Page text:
Upper extremity fracture, forms and treatment
Anatomy of the bones of the upper extremity
The bones of the upper extremity include the scapula, clavicle, humerus, forearm bones (radius and ulna) and hand bones (carpal, metacarpal and phalangeal bones). Fractures occur as a result of mechanical impact and pathological processes (tumors, infections in the bones, such as tuberculosis, etc.), which lead to the violation of the integrity of tubular and flat bones. All human injuries are accompanied by fractures in 6-7% of cases. Fractures are most common (60% of cases) in the hand and foot. Fractures in the forearm and lower leg bones are in the second place in terms of frequency (20% of cases). Percentages of fractures of other bones in human body: ribs and sternum – 6%; femur – 0.9%; vertebrae – 0.5%; scapula – 0.3%.
Signs of fracture
- Deformity (curvature)
- Pathological motion (movements that are not normal)
- Impaired function, etc.
Identification of fractures
Classification of fractures is based on such factors as: period of development; cause of occurrence; skin integrity; qualities, localization and mechanism of fracture occurrence, type, number and combination of injuries; presence of displacement. Depending on the period of development of the human body fractures are divided into two groups: congenital and acquired.
Acquired fractures – depending on their origin they are divided into two groups: traumatic and pathological fractures.
Traumatic fractures are fractures that occur under the influence of mechanical stress on healthy bone tissue.
Pathological fractures are fractures that occur due to primary bone disease, primary or metastatic bone lesions by tumors, tuberculosis, osteomyelitis, syphilis, cysts of echinococcus and other parasites, abscesses and other conditions (Gaucher disease; osteoporosis, which occurs due to parathyroid gland dysfunction; long-term treatment with hormonal drugs). It all results in a disruption of bone density.
Depending on the integrity of the skin and mucous membranes, fractures are divided into two types: open and closed fractures.
Closed fractures are fractures in which the integrity of the skin is not compromised.
Open fractures are fractures in which the integrity of the skin and mucous membranes is broken (fracture of the bones of the jaw). Depending on the cause of the fracture, they are divided into three types: fractures occurring under the impact of cold and firearms (bullets), as well as in a minefield.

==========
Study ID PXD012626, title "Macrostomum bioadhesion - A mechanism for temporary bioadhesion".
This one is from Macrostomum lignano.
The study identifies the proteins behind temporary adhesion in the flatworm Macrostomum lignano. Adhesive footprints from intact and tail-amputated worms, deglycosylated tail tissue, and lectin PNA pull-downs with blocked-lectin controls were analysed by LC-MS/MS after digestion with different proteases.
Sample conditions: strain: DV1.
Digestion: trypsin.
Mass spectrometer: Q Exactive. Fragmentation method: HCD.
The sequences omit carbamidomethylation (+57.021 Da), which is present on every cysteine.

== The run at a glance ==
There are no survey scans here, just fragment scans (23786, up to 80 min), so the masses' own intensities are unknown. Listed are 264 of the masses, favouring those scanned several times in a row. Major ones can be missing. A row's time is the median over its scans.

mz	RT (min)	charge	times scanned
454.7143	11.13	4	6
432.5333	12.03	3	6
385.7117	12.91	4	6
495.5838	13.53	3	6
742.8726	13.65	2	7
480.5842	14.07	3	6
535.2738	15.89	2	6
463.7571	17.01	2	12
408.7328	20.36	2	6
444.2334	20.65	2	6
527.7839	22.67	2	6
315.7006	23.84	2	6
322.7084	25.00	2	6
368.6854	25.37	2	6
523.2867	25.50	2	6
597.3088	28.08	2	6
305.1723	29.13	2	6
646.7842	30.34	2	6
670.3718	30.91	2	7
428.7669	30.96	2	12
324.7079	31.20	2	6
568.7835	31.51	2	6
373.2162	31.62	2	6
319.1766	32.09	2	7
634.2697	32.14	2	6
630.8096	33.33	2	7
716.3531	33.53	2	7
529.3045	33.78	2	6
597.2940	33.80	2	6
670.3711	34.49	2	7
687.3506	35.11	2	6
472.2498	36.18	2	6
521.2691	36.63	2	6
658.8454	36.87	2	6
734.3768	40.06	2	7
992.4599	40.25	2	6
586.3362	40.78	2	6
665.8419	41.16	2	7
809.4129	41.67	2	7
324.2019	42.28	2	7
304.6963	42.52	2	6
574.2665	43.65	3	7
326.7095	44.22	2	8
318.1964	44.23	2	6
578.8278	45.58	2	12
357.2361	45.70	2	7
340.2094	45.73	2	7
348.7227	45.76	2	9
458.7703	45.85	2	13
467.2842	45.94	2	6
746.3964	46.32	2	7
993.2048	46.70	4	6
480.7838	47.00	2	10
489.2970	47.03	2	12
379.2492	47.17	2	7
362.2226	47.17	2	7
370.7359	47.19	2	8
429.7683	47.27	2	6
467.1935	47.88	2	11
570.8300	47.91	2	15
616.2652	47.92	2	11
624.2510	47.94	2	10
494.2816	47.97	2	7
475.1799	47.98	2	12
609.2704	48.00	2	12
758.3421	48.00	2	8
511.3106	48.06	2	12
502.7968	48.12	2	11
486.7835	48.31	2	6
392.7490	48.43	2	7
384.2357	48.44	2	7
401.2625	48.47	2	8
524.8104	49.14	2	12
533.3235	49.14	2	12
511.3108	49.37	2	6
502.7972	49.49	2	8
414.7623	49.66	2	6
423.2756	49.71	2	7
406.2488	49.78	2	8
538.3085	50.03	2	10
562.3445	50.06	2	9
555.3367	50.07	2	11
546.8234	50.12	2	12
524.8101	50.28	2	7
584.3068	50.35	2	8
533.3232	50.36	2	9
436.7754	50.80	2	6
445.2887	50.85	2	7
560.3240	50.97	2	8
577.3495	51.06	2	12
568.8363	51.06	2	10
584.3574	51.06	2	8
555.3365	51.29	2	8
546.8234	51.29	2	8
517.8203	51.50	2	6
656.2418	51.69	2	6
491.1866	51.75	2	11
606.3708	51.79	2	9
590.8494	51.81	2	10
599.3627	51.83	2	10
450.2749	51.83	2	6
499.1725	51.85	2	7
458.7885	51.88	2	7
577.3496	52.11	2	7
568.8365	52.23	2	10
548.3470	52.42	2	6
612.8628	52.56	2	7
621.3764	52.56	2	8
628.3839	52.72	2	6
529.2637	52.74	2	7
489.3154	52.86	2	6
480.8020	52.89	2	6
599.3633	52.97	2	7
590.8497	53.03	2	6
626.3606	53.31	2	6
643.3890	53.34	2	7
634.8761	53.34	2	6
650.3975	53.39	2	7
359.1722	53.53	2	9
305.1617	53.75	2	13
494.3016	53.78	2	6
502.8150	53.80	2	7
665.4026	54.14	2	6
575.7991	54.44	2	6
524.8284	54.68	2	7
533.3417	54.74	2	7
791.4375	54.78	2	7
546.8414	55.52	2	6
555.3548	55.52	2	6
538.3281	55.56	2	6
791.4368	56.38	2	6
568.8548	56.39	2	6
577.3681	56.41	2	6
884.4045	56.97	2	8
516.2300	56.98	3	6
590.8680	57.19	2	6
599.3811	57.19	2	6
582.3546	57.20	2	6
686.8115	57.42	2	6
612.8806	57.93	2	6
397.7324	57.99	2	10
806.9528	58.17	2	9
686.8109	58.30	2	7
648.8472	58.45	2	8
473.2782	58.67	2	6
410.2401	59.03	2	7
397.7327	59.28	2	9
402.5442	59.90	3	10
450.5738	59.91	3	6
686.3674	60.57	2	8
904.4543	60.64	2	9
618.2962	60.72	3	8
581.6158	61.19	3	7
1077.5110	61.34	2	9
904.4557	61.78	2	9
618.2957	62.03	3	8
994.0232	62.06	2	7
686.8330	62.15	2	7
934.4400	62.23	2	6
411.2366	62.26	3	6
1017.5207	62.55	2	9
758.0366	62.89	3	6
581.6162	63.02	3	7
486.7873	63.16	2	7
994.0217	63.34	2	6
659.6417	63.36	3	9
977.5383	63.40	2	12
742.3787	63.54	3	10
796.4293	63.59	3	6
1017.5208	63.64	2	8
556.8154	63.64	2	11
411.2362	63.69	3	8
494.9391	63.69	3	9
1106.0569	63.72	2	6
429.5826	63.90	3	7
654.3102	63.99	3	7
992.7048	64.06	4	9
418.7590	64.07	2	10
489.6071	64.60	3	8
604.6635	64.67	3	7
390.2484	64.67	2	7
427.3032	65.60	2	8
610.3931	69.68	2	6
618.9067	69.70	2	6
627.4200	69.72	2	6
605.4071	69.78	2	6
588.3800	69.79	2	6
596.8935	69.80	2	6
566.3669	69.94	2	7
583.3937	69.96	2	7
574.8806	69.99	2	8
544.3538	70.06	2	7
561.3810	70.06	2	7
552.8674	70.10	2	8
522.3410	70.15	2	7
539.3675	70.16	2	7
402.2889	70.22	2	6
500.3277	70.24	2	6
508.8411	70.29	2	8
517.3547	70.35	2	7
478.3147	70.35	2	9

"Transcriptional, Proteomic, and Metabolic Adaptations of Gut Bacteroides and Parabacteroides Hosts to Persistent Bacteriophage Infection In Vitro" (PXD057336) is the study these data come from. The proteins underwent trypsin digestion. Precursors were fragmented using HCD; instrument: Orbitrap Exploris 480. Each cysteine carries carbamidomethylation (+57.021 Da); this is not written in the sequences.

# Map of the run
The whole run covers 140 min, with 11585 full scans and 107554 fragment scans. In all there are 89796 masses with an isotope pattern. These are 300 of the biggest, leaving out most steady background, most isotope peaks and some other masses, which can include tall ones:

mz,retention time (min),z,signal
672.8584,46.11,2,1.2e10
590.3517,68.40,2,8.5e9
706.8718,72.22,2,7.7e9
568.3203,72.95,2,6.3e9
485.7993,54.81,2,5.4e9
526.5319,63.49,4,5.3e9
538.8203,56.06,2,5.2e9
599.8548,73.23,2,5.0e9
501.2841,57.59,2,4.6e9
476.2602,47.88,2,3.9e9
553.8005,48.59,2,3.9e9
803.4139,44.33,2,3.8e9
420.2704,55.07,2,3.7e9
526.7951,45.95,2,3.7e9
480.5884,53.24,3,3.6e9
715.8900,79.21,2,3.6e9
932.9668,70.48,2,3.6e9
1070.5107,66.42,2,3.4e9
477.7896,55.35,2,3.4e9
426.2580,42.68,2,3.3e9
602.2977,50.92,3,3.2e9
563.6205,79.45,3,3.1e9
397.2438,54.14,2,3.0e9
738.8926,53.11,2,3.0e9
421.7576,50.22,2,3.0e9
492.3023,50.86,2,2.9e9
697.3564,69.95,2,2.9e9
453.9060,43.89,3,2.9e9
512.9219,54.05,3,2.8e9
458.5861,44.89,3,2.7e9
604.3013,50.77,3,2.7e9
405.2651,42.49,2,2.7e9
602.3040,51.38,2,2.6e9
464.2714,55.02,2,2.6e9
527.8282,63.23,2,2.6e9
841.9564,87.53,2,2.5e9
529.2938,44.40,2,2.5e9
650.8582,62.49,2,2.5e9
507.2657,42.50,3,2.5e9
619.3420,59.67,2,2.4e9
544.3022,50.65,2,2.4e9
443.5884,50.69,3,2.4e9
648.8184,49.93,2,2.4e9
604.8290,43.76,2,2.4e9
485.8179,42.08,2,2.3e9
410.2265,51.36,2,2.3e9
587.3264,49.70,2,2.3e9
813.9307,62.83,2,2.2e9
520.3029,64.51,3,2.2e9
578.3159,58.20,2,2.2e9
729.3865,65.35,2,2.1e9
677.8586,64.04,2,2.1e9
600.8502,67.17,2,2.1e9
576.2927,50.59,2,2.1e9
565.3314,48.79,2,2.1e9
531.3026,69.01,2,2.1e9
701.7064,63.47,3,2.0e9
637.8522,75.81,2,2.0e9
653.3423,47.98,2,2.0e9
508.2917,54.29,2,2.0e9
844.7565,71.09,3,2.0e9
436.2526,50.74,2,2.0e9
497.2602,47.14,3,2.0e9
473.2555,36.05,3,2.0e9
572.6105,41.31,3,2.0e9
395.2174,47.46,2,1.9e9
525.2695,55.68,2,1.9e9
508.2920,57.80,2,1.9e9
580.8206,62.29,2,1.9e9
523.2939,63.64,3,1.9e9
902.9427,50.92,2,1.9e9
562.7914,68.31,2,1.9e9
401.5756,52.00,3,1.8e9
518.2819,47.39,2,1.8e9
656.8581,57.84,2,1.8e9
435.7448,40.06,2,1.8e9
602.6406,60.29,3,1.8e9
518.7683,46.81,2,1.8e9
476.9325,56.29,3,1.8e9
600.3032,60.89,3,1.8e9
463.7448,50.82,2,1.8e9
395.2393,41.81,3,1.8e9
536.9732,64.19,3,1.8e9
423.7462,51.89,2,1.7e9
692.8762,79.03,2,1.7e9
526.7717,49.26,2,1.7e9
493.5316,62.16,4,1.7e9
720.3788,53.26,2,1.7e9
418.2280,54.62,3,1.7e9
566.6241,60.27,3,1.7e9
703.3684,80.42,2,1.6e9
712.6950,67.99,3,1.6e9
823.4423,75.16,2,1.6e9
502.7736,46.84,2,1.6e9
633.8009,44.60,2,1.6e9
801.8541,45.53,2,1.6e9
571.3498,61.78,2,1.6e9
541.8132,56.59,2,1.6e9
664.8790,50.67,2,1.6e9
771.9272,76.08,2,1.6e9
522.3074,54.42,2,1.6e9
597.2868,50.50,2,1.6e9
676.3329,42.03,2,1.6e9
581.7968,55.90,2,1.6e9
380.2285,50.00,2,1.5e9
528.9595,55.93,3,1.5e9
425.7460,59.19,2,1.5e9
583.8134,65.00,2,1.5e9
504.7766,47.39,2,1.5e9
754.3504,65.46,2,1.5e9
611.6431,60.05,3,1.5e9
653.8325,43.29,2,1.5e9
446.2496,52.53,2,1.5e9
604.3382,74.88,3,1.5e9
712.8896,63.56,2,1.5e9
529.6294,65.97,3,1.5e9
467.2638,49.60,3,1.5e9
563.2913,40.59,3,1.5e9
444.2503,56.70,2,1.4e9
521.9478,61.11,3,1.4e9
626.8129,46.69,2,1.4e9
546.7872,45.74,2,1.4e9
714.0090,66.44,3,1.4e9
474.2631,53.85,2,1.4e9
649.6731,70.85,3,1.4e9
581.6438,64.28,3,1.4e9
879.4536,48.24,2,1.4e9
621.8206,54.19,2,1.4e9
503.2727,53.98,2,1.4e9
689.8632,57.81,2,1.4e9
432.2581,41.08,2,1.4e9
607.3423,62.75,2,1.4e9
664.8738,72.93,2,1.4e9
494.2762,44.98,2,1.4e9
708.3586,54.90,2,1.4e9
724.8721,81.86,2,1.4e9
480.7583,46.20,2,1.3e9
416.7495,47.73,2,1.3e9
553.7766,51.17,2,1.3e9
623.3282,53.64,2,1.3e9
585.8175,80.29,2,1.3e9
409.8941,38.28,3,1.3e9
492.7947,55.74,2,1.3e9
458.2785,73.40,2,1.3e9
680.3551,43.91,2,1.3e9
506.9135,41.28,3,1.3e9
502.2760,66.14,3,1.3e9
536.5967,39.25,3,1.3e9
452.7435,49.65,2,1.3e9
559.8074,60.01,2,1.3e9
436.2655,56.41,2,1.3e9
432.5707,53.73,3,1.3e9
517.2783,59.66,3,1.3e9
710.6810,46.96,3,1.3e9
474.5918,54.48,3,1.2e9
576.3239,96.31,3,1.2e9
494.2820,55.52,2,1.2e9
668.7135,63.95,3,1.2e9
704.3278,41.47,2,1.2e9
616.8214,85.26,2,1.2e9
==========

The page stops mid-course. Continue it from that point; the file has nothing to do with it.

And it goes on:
The classification also depends on the localization of the fracture in the long tubular bones, so they are subdivided into: epiphysis, metaphysis, diaphysis (upper, middle, lower) and intraarticular fractures.
Classification of fractures according to bone margin juxtaposition
Depending on the qualities of the injury, its structure, and the relationship of the bone margins, fractures are subdivided:
- A complete fracture is a fracture in which the bony edges separate;
- Incomplete fracture is a fracture in which there are fractures under the periosteum;
Twisting the bone around its axis are fractures that occur in a fall from a height when the femur twists around its axis. In this type, the fracture line is spiral.
Fracture classifications based on the direction of the fracture line: transverse, longitudinal, oblique, compression, embedded, spiral, torn, splinter, split, Y and T form fracture.
Classification of fractures according to the number of fractures occurring in the bone tissue: single, double, multiple fractures.
Fractures may be accompanied by disruption of bone tissue integrity, combined damage of adjacent tissues and organs, such as: large-caliber vessels, nerve and joint damage; damage of adjacent soft tissues; fractures that move into body cavities; disruption of hollow organ integrity, etc.
Classification of fractures depending on the displacement of bone fragments: fractures with displacement, fractures without displacement (the distance between the bone edges is not more than two millimeters).
In most cases, the bone margins change their location.
Bone marginal displacement is primary – over time, under the influence of mechanical force, the bone margins change their position; secondary – muscle contraction causes the bone margins to shift in relation to each other. Bone marginal displacement occurs most often when the victim falls from a height, especially when there is a technical error, when the victim is moved, or when the victim is not immobilized.
Bone edges may change their position at an oblique angle, laterally, or along the bone.
Bone ends that shift toward the distal ends of the bone produce the torsion around their axis and result in a rotational fracture.
The displacement of the bone ends results in a limb deformity: transverse displacement increases the fracture area; oblique displacement results in limb curvature; and longitudinal displacement results in limb narrowing.